So – even though I am excited for summer to come – I am not ready for a baking break just yet.  I need to make this recipe into cupcakes next…

Ingredients

Pastry Cream

  • 2 cups half-and-half
  • 6 large egg yolks
  • 1/2 cup (3.5 ounces) sugar
  • Pinch of table salt
  • 1/4 cup all-purpose flour
  • 4 tablespoons cold unsalted butter, cut into four pieces
  • 1 1/2 teaspoons pure vanilla extract

Cake

  • 1 1/2 cups (7.5 ounces) all-purpose flour
  • 1 1/2 teaspoons aluminum-free baking powder
  • 3/4 teaspoon table salt
  • 3/4 cup whole milk
  • 6 tablespoons (3/4 stick) unsalted butter
  • 1 1/2 teaspoons pure vanilla extract
  • 3 large eggs
  • 1 1/2 cups (10.5 ounces) sugar

Glaze

  • 1/2 cup heavy cream
  • 2 tablespoons light corn syrup
  • 4 ounces bittersweet chocolate, chopped fine

Preparation

For the pastry cream

Heat the half-and-half in a medium saucepan over medium heat until it just simmers. In another bowl, whisk the egg yolks, sugar and salt until smooth. Add the flour to the yolk mixture and whisk until incorporated. Remove the half-and-half from heat and, whisking constantly, slowly add 1/2 cup to the yolk mixture to temper. Whisking constantly, return tempered yolk mixture to half-and-half in saucepan.

Return saucepan to medium heat and cook, whisking constantly, until mixture thickens slightly, about 1 minute. Reduce heat to medium-low and continue to simmer, whisking constantly, 8 minutes.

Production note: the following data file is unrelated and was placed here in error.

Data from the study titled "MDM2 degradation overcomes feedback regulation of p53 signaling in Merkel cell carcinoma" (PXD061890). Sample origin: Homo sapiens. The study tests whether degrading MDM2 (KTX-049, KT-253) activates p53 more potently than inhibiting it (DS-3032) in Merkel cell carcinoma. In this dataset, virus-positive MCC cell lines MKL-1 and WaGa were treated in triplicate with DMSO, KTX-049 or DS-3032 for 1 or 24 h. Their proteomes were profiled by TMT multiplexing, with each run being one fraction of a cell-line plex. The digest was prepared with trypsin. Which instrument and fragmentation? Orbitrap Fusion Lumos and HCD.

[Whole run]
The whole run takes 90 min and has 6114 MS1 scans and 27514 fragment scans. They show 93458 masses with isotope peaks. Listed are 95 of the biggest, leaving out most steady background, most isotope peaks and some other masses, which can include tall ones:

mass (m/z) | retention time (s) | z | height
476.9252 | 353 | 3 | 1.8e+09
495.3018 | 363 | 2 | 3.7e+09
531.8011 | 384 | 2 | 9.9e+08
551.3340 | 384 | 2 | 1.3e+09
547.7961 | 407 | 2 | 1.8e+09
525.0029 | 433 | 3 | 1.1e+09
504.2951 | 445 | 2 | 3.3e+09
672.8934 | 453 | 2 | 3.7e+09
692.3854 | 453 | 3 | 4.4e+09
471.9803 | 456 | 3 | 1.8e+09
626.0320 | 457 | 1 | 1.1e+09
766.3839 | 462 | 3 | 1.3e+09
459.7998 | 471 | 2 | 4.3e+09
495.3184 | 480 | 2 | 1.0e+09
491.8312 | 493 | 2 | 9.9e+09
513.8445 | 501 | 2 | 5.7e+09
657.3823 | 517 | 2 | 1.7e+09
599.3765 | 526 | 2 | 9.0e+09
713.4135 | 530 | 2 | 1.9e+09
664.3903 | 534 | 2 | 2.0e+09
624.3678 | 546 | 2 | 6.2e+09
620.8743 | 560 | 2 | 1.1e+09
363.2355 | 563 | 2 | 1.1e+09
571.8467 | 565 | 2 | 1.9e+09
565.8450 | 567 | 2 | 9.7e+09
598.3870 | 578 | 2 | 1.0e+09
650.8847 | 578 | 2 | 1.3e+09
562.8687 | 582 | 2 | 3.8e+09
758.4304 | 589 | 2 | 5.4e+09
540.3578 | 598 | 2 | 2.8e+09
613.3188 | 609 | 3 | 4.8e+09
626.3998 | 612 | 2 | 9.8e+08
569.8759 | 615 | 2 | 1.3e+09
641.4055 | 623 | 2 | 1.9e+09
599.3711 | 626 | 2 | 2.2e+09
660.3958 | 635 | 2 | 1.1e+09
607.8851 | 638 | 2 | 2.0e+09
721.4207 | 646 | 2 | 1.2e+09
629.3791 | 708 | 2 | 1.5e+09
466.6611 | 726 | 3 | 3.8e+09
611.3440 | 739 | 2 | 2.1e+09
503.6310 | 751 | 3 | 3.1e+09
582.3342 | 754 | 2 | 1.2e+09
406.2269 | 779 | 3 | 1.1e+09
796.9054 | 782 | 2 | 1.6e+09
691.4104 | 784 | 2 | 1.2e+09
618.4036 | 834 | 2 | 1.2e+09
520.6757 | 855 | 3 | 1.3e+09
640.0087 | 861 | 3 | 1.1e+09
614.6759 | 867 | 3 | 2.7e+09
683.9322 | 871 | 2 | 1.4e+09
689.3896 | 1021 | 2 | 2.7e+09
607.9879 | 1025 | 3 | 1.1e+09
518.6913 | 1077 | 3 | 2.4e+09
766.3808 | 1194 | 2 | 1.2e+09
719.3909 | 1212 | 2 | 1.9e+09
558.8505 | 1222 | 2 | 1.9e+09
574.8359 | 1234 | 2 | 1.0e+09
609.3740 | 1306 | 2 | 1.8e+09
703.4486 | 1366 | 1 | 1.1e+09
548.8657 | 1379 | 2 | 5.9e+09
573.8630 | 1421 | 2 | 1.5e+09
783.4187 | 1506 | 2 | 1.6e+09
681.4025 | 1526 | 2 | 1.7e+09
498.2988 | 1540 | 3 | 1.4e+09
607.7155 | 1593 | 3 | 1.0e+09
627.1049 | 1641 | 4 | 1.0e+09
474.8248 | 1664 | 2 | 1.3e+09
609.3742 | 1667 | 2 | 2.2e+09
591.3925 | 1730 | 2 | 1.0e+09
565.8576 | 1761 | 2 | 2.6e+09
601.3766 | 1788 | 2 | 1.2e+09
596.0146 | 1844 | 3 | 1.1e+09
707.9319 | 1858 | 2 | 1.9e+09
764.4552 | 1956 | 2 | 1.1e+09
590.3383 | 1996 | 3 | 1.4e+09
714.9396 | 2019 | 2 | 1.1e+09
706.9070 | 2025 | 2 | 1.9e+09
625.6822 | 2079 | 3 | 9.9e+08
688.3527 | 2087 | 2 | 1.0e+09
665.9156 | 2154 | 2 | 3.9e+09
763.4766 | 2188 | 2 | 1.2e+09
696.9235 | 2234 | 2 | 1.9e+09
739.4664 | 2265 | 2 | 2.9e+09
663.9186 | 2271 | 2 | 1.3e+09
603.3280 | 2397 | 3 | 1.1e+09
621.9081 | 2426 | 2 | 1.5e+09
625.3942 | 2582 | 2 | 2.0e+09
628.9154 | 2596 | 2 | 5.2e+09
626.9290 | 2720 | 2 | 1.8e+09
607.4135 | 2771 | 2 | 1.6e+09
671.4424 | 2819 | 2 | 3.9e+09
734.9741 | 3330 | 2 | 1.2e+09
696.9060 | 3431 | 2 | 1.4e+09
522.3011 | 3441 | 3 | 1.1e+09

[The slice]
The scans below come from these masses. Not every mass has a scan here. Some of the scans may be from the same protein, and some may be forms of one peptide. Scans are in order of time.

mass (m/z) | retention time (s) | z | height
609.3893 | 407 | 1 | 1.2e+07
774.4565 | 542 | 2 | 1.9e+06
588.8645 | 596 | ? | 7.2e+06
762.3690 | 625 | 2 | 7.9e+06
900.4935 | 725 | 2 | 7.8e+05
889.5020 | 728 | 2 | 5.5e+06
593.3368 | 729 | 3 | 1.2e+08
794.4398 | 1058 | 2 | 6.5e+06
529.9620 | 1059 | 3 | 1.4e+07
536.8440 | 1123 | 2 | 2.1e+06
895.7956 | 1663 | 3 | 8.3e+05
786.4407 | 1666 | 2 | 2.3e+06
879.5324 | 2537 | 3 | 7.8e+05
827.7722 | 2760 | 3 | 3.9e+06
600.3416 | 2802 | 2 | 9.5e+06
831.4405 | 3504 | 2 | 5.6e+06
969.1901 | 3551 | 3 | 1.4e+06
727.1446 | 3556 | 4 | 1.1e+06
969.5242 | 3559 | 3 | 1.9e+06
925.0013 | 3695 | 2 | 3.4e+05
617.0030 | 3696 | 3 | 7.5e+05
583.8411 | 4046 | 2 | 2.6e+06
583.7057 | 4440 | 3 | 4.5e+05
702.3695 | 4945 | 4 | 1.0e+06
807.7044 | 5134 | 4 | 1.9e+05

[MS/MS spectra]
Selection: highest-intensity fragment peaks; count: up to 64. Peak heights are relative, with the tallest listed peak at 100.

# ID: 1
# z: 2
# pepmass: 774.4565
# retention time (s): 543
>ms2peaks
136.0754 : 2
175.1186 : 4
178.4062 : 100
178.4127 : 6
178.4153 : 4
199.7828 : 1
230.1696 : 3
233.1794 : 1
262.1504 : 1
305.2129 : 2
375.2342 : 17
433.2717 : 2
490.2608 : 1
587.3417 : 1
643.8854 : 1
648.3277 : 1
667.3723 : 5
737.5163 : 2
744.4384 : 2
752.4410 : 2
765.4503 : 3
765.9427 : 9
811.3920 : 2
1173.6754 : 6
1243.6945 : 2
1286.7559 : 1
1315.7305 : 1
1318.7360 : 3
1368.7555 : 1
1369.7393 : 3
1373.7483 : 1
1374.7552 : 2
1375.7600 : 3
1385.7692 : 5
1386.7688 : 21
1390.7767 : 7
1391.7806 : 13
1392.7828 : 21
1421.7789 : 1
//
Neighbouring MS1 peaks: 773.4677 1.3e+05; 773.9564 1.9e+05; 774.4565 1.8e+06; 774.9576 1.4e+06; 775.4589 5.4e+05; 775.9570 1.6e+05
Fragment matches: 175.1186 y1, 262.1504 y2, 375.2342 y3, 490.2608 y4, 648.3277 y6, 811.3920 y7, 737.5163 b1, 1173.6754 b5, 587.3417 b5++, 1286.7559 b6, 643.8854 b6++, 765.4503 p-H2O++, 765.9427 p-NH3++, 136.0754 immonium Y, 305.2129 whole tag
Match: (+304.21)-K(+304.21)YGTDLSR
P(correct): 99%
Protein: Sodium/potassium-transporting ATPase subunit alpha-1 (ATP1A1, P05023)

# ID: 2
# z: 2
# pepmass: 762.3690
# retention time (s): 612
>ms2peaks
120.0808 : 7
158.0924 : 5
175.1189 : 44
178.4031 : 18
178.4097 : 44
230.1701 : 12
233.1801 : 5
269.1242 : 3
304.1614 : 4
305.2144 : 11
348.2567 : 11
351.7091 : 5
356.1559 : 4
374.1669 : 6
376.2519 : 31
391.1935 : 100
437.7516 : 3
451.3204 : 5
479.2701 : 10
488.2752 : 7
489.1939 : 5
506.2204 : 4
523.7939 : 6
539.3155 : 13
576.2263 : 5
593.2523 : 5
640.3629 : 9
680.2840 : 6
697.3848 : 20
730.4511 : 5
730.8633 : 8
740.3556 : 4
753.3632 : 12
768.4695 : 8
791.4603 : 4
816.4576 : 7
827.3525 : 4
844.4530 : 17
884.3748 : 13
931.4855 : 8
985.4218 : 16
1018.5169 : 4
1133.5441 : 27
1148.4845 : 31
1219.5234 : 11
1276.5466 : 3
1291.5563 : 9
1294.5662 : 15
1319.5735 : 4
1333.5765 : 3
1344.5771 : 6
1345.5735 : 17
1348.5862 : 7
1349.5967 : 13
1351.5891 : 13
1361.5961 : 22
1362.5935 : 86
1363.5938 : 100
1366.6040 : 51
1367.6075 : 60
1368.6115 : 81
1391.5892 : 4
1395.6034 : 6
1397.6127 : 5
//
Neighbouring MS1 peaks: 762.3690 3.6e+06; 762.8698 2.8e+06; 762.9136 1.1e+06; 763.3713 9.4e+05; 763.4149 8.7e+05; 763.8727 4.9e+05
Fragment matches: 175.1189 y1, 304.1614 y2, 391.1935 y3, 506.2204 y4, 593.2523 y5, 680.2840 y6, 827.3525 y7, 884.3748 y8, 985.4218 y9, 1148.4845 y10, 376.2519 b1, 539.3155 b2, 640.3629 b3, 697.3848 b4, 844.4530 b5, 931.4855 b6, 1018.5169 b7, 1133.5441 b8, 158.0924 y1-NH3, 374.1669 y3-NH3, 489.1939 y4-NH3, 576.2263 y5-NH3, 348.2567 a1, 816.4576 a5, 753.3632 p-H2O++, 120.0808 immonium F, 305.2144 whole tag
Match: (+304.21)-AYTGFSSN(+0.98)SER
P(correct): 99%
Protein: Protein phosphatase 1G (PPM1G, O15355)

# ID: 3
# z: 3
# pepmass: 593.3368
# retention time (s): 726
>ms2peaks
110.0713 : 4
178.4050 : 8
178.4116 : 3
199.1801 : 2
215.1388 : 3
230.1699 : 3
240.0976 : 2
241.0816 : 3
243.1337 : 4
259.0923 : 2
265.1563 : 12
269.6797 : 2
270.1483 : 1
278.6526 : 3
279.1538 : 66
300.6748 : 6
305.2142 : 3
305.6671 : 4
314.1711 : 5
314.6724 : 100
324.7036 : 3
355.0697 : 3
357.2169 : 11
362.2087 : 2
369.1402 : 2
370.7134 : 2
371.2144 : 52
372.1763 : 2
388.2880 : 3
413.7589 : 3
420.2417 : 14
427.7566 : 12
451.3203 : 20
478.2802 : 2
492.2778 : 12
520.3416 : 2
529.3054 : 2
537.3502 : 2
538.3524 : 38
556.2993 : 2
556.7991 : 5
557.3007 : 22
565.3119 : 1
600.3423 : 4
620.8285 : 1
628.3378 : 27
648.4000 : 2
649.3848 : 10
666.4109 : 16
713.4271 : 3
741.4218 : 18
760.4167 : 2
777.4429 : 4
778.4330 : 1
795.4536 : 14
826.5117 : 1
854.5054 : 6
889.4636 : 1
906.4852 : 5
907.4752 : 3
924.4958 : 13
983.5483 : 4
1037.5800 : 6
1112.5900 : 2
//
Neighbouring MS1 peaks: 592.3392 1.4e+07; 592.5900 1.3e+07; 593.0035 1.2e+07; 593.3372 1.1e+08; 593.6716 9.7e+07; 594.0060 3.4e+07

Increase heat to medium and cook, whisking vigorously, until bubbles burst on surface, 1 to 2 minutes. Remove saucepan from heat, whisk in butter and vanilla until butter is melted and incorporated. Strain pastry cream through fine-mesh strainer set over medium bowl. Press lightly greased parchment paper directly on surface and refrigerate until set, at least 2 hours and up to 24 hours.

For the cake

Adjust oven rack to middle position and heat oven to 325 degrees. Lightly grease two 9-inch round cake pans with nonstick cooking spray and line with parchment. Whisk flour, baking powder, and salt together in medium bowl Heat milk and butter in small saucepan over low heat until butter is melted. Remove from heat, add vanilla and cover to keep warm.

In stand mixer fitted with whisk attachment, whisk eggs and sugar at high speed until light and airy, about 5 minutes. Remove mixer bowl from stand. Add hot milk mixture and whisk by hand until incorporated. Add dry ingredients and whisk until incorporated.

Working quickly, divide batter evenly between prepared pans. Bake until tops are light brown and toothpick inserted in center of cakes comes out clean, 20 to 22 minutes.

Transfer cakes to wire rack and cool completely in pan, about 2 hours.  Run a small plastic knife around edge of pans, then invert cakes onto wire rack. Carefully remove parchment, then reinvert cakes.

To assemble

Place one cake round on large plate. Whisk pastry cream briefly, then spoon onto center of cake. Using offset spatula, spread evenly to cake edge. Place second layer on pastry cream, bottom side up, making sure layers line up properly. Press lightly on top of cake to level. Refrigerate cake while preparing glaze.

For the glaze

Bring cram and corn syrup to simmer in small saucepan over medium heat. Remove fro heat and add chocolate. Whisk occasionally, until thickened slightly, about 5 minutes.Pour glaze onto center of cake. Use offset spatula to spread glaze to edge of cake, letting excess drop decoratively down sides. Chill finished cake 3 hours before slicing. Cake may be made up to 24 hours before serving.

Yield: 8 to 10 servings

For a printer-friendly version of this recipe, please click here:  Boston Cream Pie

Boston Cream Pie 3